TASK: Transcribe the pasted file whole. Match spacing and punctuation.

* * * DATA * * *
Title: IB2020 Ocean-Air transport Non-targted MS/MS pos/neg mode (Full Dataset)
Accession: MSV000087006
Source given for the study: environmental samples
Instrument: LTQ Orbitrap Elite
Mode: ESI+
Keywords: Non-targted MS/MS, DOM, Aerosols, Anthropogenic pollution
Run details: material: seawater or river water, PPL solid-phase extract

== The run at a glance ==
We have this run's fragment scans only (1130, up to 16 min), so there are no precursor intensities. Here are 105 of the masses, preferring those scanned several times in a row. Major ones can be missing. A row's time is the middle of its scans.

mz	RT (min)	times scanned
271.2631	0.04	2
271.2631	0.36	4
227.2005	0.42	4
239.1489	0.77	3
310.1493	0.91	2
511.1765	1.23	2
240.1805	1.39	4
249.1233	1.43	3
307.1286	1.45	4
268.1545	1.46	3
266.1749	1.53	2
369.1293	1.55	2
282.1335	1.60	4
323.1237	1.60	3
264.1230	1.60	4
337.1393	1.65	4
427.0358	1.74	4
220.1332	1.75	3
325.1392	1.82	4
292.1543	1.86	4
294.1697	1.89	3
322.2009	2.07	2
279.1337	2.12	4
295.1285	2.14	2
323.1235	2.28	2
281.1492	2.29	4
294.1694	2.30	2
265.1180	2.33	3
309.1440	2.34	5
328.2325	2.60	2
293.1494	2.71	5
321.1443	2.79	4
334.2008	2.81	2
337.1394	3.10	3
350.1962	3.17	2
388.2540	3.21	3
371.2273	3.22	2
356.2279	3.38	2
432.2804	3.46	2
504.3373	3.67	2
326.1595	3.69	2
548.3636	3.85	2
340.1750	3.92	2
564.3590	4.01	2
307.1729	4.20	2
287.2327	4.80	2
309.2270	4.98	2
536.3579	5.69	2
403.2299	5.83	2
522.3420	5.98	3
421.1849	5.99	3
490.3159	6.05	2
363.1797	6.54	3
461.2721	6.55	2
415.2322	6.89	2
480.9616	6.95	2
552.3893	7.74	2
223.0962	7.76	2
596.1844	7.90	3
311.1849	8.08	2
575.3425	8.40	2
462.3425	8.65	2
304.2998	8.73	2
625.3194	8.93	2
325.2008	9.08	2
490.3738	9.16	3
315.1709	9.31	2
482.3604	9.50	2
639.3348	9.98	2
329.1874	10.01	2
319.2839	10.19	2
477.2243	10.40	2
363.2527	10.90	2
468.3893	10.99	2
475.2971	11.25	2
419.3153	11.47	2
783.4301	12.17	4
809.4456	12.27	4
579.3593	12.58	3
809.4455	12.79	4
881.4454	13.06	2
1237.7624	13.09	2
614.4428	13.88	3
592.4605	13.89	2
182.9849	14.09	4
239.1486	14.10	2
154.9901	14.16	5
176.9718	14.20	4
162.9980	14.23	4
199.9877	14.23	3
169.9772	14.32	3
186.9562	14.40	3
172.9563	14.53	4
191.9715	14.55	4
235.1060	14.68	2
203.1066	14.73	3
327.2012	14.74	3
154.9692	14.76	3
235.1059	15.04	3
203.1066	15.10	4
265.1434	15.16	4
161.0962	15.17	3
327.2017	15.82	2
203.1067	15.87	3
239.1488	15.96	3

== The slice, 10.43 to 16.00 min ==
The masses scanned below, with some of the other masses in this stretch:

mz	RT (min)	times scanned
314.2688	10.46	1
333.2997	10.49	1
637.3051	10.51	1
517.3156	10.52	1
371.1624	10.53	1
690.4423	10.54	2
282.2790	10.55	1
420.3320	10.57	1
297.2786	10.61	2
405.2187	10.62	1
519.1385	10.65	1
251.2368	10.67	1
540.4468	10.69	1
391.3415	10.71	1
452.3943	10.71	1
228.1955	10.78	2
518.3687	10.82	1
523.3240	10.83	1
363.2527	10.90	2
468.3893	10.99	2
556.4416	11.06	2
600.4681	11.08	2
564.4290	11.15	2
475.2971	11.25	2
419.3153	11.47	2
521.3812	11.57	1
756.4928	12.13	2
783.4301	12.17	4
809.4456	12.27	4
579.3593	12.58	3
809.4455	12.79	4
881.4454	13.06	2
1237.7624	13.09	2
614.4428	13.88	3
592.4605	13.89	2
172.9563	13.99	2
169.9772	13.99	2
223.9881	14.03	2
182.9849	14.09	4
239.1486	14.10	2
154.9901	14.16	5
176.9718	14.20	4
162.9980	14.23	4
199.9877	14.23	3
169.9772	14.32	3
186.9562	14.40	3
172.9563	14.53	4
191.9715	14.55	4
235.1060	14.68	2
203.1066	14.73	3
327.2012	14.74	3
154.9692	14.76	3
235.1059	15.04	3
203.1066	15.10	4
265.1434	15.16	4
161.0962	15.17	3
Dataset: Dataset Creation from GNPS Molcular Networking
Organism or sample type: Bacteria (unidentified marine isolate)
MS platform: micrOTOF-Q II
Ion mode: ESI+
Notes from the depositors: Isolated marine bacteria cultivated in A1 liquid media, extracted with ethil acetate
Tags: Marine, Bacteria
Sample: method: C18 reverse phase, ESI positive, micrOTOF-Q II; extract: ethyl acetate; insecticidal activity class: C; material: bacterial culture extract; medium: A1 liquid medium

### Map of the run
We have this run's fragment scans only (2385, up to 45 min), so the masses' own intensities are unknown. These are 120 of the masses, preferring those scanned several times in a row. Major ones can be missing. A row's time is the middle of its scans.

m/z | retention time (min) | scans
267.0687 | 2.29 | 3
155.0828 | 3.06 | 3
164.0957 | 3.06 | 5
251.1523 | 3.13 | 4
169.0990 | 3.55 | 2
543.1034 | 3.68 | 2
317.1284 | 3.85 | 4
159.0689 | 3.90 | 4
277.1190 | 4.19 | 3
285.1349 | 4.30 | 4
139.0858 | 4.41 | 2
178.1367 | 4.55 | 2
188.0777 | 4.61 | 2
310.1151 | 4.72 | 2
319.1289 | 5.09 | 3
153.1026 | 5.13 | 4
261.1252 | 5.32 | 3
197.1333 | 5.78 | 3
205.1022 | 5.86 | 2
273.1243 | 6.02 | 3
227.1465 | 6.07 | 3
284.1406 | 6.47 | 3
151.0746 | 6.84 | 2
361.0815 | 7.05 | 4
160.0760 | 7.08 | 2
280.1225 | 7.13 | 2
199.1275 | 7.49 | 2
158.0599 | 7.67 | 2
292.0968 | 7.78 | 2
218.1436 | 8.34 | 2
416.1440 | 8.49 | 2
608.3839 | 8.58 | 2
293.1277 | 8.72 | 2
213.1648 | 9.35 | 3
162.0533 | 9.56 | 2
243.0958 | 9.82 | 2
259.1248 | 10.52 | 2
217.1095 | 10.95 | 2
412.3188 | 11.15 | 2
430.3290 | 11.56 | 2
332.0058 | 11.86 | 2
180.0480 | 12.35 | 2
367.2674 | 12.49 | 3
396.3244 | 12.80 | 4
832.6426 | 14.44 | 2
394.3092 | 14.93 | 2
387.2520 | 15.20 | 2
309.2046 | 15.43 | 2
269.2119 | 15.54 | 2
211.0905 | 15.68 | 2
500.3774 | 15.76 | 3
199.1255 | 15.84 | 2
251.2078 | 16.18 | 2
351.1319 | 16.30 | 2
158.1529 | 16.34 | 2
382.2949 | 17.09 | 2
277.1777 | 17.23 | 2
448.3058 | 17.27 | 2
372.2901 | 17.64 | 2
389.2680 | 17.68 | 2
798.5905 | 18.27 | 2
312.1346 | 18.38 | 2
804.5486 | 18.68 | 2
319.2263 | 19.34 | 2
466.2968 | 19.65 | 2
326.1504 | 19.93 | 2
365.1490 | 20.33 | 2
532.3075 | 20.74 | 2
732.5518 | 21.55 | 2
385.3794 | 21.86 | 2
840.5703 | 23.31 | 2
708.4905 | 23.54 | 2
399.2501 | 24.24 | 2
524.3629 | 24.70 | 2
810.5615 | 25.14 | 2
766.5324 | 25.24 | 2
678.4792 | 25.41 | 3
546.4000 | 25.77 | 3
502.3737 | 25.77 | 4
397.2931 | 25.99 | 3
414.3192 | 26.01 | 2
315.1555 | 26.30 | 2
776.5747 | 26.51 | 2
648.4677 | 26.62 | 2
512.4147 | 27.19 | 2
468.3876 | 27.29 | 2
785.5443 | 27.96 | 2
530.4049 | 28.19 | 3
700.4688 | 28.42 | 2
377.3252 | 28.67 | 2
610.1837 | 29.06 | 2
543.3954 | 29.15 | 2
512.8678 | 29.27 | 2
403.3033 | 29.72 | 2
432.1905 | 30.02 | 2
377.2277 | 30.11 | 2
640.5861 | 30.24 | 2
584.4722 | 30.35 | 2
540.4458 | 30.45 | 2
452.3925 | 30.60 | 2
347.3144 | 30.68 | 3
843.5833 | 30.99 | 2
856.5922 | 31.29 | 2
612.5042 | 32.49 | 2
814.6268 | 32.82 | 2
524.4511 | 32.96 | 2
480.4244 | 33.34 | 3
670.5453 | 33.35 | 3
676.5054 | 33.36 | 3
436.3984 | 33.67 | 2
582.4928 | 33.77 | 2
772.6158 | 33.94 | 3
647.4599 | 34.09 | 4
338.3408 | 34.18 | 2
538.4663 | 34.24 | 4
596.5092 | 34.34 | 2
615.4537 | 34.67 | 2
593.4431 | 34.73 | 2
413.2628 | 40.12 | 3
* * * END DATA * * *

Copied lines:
Title: IB2020 Ocean-Air transport Non-targted MS/MS pos/neg mode (Full Dataset)
Accession: MSV000087006
Source given for the study: environmental samples
Instrument: LTQ Orbitrap Elite
Mode: ESI+
Keywords: Non-targted MS/MS, DOM, Aerosols, Anthropogenic pollution
Run details: material: seawater or river water, PPL solid-phase extract

== The run at a glance ==
We have this run's fragment scans only (1130, up to 16 min), so there are no precursor intensities. Here are 105 of the masses, preferring those scanned several times in a row. Major ones can be missing. A row's time is the middle of its scans.

mz	RT (min)	times scanned
271.2631	0.04	2
271.2631	0.36	4
227.2005	0.42	4
239.1489	0.77	3
310.1493	0.91	2
511.1765	1.23	2
240.1805	1.39	4
249.1233	1.43	3
307.1286	1.45	4
268.1545	1.46	3
266.1749	1.53	2
369.1293	1.55	2
282.1335	1.60	4
323.1237	1.60	3
264.1230	1.60	4
337.1393	1.65	4
427.0358	1.74	4
220.1332	1.75	3
325.1392	1.82	4
292.1543	1.86	4
294.1697	1.89	3
322.2009	2.07	2
279.1337	2.12	4
295.1285	2.14	2
323.1235	2.28	2
281.1492	2.29	4
294.1694	2.30	2
265.1180	2.33	3
309.1440	2.34	5
328.2325	2.60	2
293.1494	2.71	5
321.1443	2.79	4
334.2008	2.81	2
337.1394	3.10	3
350.1962	3.17	2
388.2540	3.21	3
371.2273	3.22	2
356.2279	3.38	2
432.2804	3.46	2
504.3373	3.67	2
326.1595	3.69	2
548.3636	3.85	2
340.1750	3.92	2
564.3590	4.01	2
307.1729	4.20	2
287.2327	4.80	2
309.2270	4.98	2
536.3579	5.69	2
403.2299	5.83	2
522.3420	5.98	3
421.1849	5.99	3
490.3159	6.05	2
363.1797	6.54	3
461.2721	6.55	2
415.2322	6.89	2
480.9616	6.95	2
552.3893	7.74	2
223.0962	7.76	2
596.1844	7.90	3
311.1849	8.08	2
575.3425	8.40	2
462.3425	8.65	2
304.2998	8.73	2
625.3194	8.93	2
325.2008	9.08	2
490.3738	9.16	3
315.1709	9.31	2
482.3604	9.50	2
639.3348	9.98	2
329.1874	10.01	2
319.2839	10.19	2
477.2243	10.40	2
363.2527	10.90	2
468.3893	10.99	2
475.2971	11.25	2
419.3153	11.47	2
783.4301	12.17	4
809.4456	12.27	4
579.3593	12.58	3
809.4455	12.79	4
881.4454	13.06	2
1237.7624	13.09	2
614.4428	13.88	3
592.4605	13.89	2
182.9849	14.09	4
239.1486	14.10	2
154.9901	14.16	5
176.9718	14.20	4
162.9980	14.23	4
199.9877	14.23	3
169.9772	14.32	3
186.9562	14.40	3
172.9563	14.53	4
191.9715	14.55	4
235.1060	14.68	2
203.1066	14.73	3
327.2012	14.74	3
154.9692	14.76	3
235.1059	15.04	3
203.1066	15.10	4
265.1434	15.16	4
161.0962	15.17	3
327.2017	15.82	2
203.1067	15.87	3
239.1488	15.96	3

== The slice, 10.43 to 16.00 min ==
The masses scanned below, with some of the other masses in this stretch:

mz	RT (min)	times scanned
314.2688	10.46	1
333.2997	10.49	1
637.3051	10.51	1
517.3156	10.52	1
371.1624	10.53	1
690.4423	10.54	2
282.2790	10.55	1
420.3320	10.57	1
297.2786	10.61	2
405.2187	10.62	1
519.1385	10.65	1
251.2368	10.67	1
540.4468	10.69	1
391.3415	10.71	1
452.3943	10.71	1
228.1955	10.78	2
518.3687	10.82	1
523.3240	10.83	1
363.2527	10.90	2
468.3893	10.99	2
556.4416	11.06	2
600.4681	11.08	2
564.4290	11.15	2
475.2971	11.25	2
419.3153	11.47	2
521.3812	11.57	1
756.4928	12.13	2
783.4301	12.17	4
809.4456	12.27	4
579.3593	12.58	3
809.4455	12.79	4
881.4454	13.06	2
1237.7624	13.09	2
614.4428	13.88	3
592.4605	13.89	2
172.9563	13.99	2
169.9772	13.99	2
223.9881	14.03	2
182.9849	14.09	4
239.1486	14.10	2
154.9901	14.16	5
176.9718	14.20	4
162.9980	14.23	4
199.9877	14.23	3
169.9772	14.32	3
186.9562	14.40	3
172.9563	14.53	4
191.9715	14.55	4
235.1060	14.68	2
203.1066	14.73	3
327.2012	14.74	3
154.9692	14.76	3
235.1059	15.04	3
203.1066	15.10	4
265.1434	15.16	4
161.0962	15.17	3
Dataset: Dataset Creation from GNPS Molcular Networking
Organism or sample type: Bacteria (unidentified marine isolate)
MS platform: micrOTOF-Q II
Ion mode: ESI+
Notes from the depositors: Isolated marine bacteria cultivated in A1 liquid media, extracted with ethil acetate
Tags: Marine, Bacteria
Sample: method: C18 reverse phase, ESI positive, micrOTOF-Q II; extract: ethyl acetate; insecticidal activity class: C; material: bacterial culture extract; medium: A1 liquid medium

### Map of the run
We have this run's fragment scans only (2385, up to 45 min), so the masses' own intensities are unknown. These are 120 of the masses, preferring those scanned several times in a row. Major ones can be missing. A row's time is the middle of its scans.

m/z | retention time (min) | scans
267.0687 | 2.29 | 3
155.0828 | 3.06 | 3
164.0957 | 3.06 | 5
251.1523 | 3.13 | 4
169.0990 | 3.55 | 2
543.1034 | 3.68 | 2
317.1284 | 3.85 | 4
159.0689 | 3.90 | 4
277.1190 | 4.19 | 3
285.1349 | 4.30 | 4
139.0858 | 4.41 | 2
178.1367 | 4.55 | 2
188.0777 | 4.61 | 2
310.1151 | 4.72 | 2
319.1289 | 5.09 | 3
153.1026 | 5.13 | 4
261.1252 | 5.32 | 3
197.1333 | 5.78 | 3
205.1022 | 5.86 | 2
273.1243 | 6.02 | 3
227.1465 | 6.07 | 3
284.1406 | 6.47 | 3
151.0746 | 6.84 | 2
361.0815 | 7.05 | 4
160.0760 | 7.08 | 2
280.1225 | 7.13 | 2
199.1275 | 7.49 | 2
158.0599 | 7.67 | 2
292.0968 | 7.78 | 2
218.1436 | 8.34 | 2
416.1440 | 8.49 | 2
608.3839 | 8.58 | 2
293.1277 | 8.72 | 2
213.1648 | 9.35 | 3
162.0533 | 9.56 | 2
243.0958 | 9.82 | 2
259.1248 | 10.52 | 2
217.1095 | 10.95 | 2
412.3188 | 11.15 | 2
430.3290 | 11.56 | 2
332.0058 | 11.86 | 2
180.0480 | 12.35 | 2
367.2674 | 12.49 | 3
396.3244 | 12.80 | 4
832.6426 | 14.44 | 2
394.3092 | 14.93 | 2
387.2520 | 15.20 | 2
309.2046 | 15.43 | 2
269.2119 | 15.54 | 2
211.0905 | 15.68 | 2
500.3774 | 15.76 | 3
199.1255 | 15.84 | 2
251.2078 | 16.18 | 2
351.1319 | 16.30 | 2
158.1529 | 16.34 | 2
382.2949 | 17.09 | 2
277.1777 | 17.23 | 2
448.3058 | 17.27 | 2
372.2901 | 17.64 | 2
389.2680 | 17.68 | 2
798.5905 | 18.27 | 2
312.1346 | 18.38 | 2
804.5486 | 18.68 | 2
319.2263 | 19.34 | 2
466.2968 | 19.65 | 2
326.1504 | 19.93 | 2
365.1490 | 20.33 | 2
532.3075 | 20.74 | 2
732.5518 | 21.55 | 2
385.3794 | 21.86 | 2
840.5703 | 23.31 | 2
708.4905 | 23.54 | 2
399.2501 | 24.24 | 2
524.3629 | 24.70 | 2
810.5615 | 25.14 | 2
766.5324 | 25.24 | 2
678.4792 | 25.41 | 3
546.4000 | 25.77 | 3
502.3737 | 25.77 | 4
397.2931 | 25.99 | 3
414.3192 | 26.01 | 2
315.1555 | 26.30 | 2
776.5747 | 26.51 | 2
648.4677 | 26.62 | 2
512.4147 | 27.19 | 2
468.3876 | 27.29 | 2
785.5443 | 27.96 | 2
530.4049 | 28.19 | 3
700.4688 | 28.42 | 2
377.3252 | 28.67 | 2
610.1837 | 29.06 | 2
543.3954 | 29.15 | 2
512.8678 | 29.27 | 2
403.3033 | 29.72 | 2
432.1905 | 30.02 | 2
377.2277 | 30.11 | 2
640.5861 | 30.24 | 2
584.4722 | 30.35 | 2
540.4458 | 30.45 | 2
452.3925 | 30.60 | 2
347.3144 | 30.68 | 3
843.5833 | 30.99 | 2
856.5922 | 31.29 | 2
612.5042 | 32.49 | 2
814.6268 | 32.82 | 2
524.4511 | 32.96 | 2
480.4244 | 33.34 | 3
670.5453 | 33.35 | 3
676.5054 | 33.36 | 3
436.3984 | 33.67 | 2
582.4928 | 33.77 | 2
772.6158 | 33.94 | 3
647.4599 | 34.09 | 4
338.3408 | 34.18 | 2
538.4663 | 34.24 | 4
596.5092 | 34.34 | 2
615.4537 | 34.67 | 2
593.4431 | 34.73 | 2
413.2628 | 40.12 | 3